Wednesday, June 22, 2016

Refugees United

When I'm beginning a new book I usually don't talk about it. Those early months, as I'm figuring out what the story might be and getting to know the characters, is fragile as a bubble. Blow too hard, whisper too loudly, and it will burst.

Eventually, though, there are enough words on the page and the thing seems real, and I'll tell a few trusted souls about my new imaginary friends. This is good, because The Circle of Trust usually makes useful suggestions. Which, when I was writing Out of Nowhere, came in the form of this book: Outcasts United.

After hearing I was writing a novel about refugee kids in Maine playing high school soccer, a friend told me the college where she worked had just done an all-freshmen read which sounded remarkably similar. I picked up a copy of that book and was stunned: writer Warren St. John had written about the very kids I was interviewing in Lewiston, Maine! Except he'd met them and their families when they first arrived to the U.S. and landed in Clarkston, Georgia.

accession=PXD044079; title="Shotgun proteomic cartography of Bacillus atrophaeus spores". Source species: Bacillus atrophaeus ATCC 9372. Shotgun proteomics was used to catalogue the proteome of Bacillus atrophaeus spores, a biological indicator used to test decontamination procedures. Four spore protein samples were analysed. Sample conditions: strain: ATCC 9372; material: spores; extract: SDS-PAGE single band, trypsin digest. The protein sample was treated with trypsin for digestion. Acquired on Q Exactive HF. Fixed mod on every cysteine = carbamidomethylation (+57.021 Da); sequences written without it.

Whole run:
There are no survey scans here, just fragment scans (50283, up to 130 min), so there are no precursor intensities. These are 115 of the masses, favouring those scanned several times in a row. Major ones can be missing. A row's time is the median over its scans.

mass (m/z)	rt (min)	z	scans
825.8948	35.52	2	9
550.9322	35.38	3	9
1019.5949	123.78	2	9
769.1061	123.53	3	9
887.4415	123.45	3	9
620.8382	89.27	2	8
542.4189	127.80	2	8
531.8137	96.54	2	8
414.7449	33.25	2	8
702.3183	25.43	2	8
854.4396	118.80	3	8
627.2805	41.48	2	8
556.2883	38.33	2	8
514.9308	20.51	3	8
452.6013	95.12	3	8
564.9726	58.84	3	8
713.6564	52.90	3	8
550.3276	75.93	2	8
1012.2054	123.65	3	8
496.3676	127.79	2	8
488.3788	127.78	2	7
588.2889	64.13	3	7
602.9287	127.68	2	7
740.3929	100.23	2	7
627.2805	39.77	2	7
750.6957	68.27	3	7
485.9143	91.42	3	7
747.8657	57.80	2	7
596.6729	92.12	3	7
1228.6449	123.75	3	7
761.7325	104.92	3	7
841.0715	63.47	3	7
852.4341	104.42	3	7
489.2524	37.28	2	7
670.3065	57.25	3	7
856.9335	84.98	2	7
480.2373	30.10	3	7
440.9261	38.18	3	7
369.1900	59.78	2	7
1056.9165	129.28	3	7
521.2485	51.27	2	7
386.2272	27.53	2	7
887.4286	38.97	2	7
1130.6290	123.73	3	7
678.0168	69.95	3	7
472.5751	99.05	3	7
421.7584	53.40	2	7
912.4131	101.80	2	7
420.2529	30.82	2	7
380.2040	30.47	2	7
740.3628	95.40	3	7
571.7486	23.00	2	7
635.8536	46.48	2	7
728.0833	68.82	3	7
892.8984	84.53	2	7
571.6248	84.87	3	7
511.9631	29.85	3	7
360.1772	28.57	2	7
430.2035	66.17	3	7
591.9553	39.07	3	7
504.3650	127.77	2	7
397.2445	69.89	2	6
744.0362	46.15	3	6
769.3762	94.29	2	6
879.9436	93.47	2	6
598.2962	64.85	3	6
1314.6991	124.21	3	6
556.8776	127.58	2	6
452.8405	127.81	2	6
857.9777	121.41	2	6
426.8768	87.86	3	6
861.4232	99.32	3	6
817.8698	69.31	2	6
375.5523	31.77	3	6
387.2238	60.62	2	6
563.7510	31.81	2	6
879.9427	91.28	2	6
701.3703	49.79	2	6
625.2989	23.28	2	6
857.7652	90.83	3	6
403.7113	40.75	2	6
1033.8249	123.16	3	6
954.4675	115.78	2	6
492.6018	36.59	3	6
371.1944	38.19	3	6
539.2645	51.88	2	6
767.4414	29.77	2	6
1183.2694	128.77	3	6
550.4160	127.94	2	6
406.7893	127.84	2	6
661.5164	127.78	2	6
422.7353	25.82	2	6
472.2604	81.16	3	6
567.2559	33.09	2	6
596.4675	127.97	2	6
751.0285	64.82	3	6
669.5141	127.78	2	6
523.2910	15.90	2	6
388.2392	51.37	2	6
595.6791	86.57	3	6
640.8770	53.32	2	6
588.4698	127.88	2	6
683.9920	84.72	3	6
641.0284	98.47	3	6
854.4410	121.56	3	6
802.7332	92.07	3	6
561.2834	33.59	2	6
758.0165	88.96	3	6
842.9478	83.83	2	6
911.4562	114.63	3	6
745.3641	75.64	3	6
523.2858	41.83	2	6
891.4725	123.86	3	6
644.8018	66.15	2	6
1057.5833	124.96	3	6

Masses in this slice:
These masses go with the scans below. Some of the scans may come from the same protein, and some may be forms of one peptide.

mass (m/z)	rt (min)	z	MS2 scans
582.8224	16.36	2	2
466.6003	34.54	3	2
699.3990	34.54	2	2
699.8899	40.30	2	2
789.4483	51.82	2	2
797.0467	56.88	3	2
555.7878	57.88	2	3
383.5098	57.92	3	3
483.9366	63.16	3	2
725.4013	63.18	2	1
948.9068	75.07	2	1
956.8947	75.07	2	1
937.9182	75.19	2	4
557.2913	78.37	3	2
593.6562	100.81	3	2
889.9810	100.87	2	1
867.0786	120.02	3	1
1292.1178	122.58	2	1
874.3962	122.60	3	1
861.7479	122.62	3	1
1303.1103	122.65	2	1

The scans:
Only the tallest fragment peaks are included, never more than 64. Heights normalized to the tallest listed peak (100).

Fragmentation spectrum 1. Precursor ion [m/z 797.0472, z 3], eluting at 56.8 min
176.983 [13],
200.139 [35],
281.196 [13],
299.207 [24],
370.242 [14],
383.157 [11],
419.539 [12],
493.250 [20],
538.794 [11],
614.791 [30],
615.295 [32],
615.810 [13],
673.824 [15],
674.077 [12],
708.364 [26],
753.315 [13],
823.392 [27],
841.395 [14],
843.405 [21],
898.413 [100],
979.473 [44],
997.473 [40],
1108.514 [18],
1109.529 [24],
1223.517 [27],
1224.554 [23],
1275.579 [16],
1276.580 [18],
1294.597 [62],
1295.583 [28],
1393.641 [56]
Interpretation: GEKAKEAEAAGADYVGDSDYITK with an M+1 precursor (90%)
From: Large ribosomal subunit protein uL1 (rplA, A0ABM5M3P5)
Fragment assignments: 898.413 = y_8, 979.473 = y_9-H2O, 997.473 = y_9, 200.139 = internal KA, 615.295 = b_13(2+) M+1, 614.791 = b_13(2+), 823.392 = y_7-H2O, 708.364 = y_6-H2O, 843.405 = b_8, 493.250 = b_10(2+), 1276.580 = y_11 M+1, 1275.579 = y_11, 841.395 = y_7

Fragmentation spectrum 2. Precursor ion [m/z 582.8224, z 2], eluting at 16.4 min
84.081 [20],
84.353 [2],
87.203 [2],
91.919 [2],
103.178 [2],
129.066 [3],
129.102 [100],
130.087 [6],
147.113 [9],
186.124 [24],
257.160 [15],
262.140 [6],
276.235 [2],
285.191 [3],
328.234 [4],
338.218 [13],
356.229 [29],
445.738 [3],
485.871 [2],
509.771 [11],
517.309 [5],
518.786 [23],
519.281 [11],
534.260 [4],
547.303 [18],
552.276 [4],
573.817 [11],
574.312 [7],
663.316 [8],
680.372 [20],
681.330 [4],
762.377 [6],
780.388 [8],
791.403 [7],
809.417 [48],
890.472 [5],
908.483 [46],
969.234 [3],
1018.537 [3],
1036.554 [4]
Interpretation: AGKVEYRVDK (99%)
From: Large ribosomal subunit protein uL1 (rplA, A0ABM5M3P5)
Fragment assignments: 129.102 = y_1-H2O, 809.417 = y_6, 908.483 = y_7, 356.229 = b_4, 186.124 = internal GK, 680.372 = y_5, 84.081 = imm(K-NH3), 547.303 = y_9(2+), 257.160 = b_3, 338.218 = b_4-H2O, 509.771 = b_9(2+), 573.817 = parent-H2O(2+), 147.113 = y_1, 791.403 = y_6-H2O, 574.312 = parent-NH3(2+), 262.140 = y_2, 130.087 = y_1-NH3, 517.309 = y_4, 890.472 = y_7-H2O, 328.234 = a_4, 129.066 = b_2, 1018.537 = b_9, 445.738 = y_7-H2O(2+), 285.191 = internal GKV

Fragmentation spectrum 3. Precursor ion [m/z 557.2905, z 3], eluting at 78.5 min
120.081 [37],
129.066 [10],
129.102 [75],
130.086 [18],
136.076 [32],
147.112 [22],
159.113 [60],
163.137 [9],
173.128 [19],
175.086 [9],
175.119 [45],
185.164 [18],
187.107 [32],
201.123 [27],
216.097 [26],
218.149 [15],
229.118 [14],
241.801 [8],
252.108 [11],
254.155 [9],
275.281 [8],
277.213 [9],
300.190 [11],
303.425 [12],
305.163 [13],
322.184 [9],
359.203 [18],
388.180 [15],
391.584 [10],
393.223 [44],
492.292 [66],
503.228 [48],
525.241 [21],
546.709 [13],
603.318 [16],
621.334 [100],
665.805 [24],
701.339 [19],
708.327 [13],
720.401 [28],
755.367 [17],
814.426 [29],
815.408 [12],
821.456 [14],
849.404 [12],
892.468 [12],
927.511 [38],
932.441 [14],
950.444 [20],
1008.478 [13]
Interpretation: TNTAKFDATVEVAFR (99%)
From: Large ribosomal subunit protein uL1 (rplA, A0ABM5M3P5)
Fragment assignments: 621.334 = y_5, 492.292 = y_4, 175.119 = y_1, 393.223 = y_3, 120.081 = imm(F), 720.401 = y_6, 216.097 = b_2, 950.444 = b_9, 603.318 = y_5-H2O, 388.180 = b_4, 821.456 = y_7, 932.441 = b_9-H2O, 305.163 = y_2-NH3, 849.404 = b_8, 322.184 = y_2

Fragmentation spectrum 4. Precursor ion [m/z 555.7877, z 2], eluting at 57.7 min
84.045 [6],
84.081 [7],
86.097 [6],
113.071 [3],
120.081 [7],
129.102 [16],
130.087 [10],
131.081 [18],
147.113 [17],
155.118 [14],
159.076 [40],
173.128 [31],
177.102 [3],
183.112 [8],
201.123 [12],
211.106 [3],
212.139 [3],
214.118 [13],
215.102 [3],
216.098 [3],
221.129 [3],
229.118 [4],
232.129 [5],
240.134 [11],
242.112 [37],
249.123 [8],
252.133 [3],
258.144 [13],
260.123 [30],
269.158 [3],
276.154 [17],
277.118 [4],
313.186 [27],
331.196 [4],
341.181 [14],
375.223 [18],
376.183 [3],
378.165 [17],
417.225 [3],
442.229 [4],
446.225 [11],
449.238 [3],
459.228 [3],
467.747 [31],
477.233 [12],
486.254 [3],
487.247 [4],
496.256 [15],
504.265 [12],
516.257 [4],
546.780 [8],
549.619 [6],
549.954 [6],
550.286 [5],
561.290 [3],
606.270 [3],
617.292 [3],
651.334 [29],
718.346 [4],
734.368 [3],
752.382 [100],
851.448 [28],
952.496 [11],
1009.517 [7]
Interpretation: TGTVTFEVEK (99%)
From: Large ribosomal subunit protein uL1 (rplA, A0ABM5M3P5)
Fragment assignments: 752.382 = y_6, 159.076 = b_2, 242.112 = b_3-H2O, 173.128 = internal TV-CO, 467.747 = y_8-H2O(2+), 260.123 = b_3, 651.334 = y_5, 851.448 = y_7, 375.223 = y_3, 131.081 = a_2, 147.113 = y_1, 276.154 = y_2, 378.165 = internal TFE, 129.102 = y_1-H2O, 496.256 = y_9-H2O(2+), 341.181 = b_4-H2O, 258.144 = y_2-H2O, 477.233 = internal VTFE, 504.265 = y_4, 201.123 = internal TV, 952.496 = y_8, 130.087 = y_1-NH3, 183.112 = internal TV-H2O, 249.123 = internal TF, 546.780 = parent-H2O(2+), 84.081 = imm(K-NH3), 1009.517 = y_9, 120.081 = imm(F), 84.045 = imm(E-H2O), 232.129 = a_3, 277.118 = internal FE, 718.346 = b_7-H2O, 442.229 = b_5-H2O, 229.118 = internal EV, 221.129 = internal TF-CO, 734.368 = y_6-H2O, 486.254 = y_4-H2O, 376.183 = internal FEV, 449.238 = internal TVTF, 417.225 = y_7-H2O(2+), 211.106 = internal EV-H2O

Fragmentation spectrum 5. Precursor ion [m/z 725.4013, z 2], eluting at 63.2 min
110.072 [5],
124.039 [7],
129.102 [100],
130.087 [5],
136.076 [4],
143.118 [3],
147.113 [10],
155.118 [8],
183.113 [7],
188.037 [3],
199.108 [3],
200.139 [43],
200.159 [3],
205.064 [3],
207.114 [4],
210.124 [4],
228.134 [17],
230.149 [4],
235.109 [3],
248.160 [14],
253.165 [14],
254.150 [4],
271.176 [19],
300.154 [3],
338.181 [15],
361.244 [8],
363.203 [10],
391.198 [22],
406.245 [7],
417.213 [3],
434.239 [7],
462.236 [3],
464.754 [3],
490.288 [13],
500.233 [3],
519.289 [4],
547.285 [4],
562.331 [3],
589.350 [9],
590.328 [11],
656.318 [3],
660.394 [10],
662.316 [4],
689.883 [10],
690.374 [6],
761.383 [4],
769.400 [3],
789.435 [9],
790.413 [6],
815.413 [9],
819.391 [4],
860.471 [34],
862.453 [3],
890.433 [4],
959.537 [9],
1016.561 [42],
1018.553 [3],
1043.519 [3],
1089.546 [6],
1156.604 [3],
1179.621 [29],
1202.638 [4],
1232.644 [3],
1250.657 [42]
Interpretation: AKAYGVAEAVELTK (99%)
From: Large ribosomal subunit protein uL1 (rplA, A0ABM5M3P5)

Outcasts United: An American Town, a Refugee Team, and One Woman's Quest to Make a Difference (non-fiction) is the story of a youth soccer team made up of diverse refugee kids. They are coached by an amazing young woman, herself a first-gen American, Luma Mufleh. All of these kids and their families were relocated by the U.S. and the United Nations to Clarkston, a typical sleepy southern town, after it was designated a refugee resettlement center. St. John's book is about the kids and their families, about Mufleh, and also about Clarkston and its residents. There are two versions of this book, one for adults, and another for students (cover featured here).

Lewiston, Maine, the setting for my book, is an example of "secondary migration." In other words, after an initial placement in an American city, refugee families often seek new homes in communities which are a better fit for them, might have better job opportunities, etc. Many of the kids I met in Lewiston had started out in Clarkston.

When Out of Nowhere came out I was thrilled to learn that my publisher (then Random House, but nowadays I think of it as Random Penguin) had created resource materials linking it with Outcasts, one of those Common Core non-fiction/fiction pairings. Regardless of what you think of the Common Core, RH did a terrific job creating discussion questions and resources for schools using both books: Resource Guide for Out of Nowhere and Outcasts United.

Warren St. John has written a book which goes far toward building bridges between communities. Particularly for students who like sports, this one might make a good summer read.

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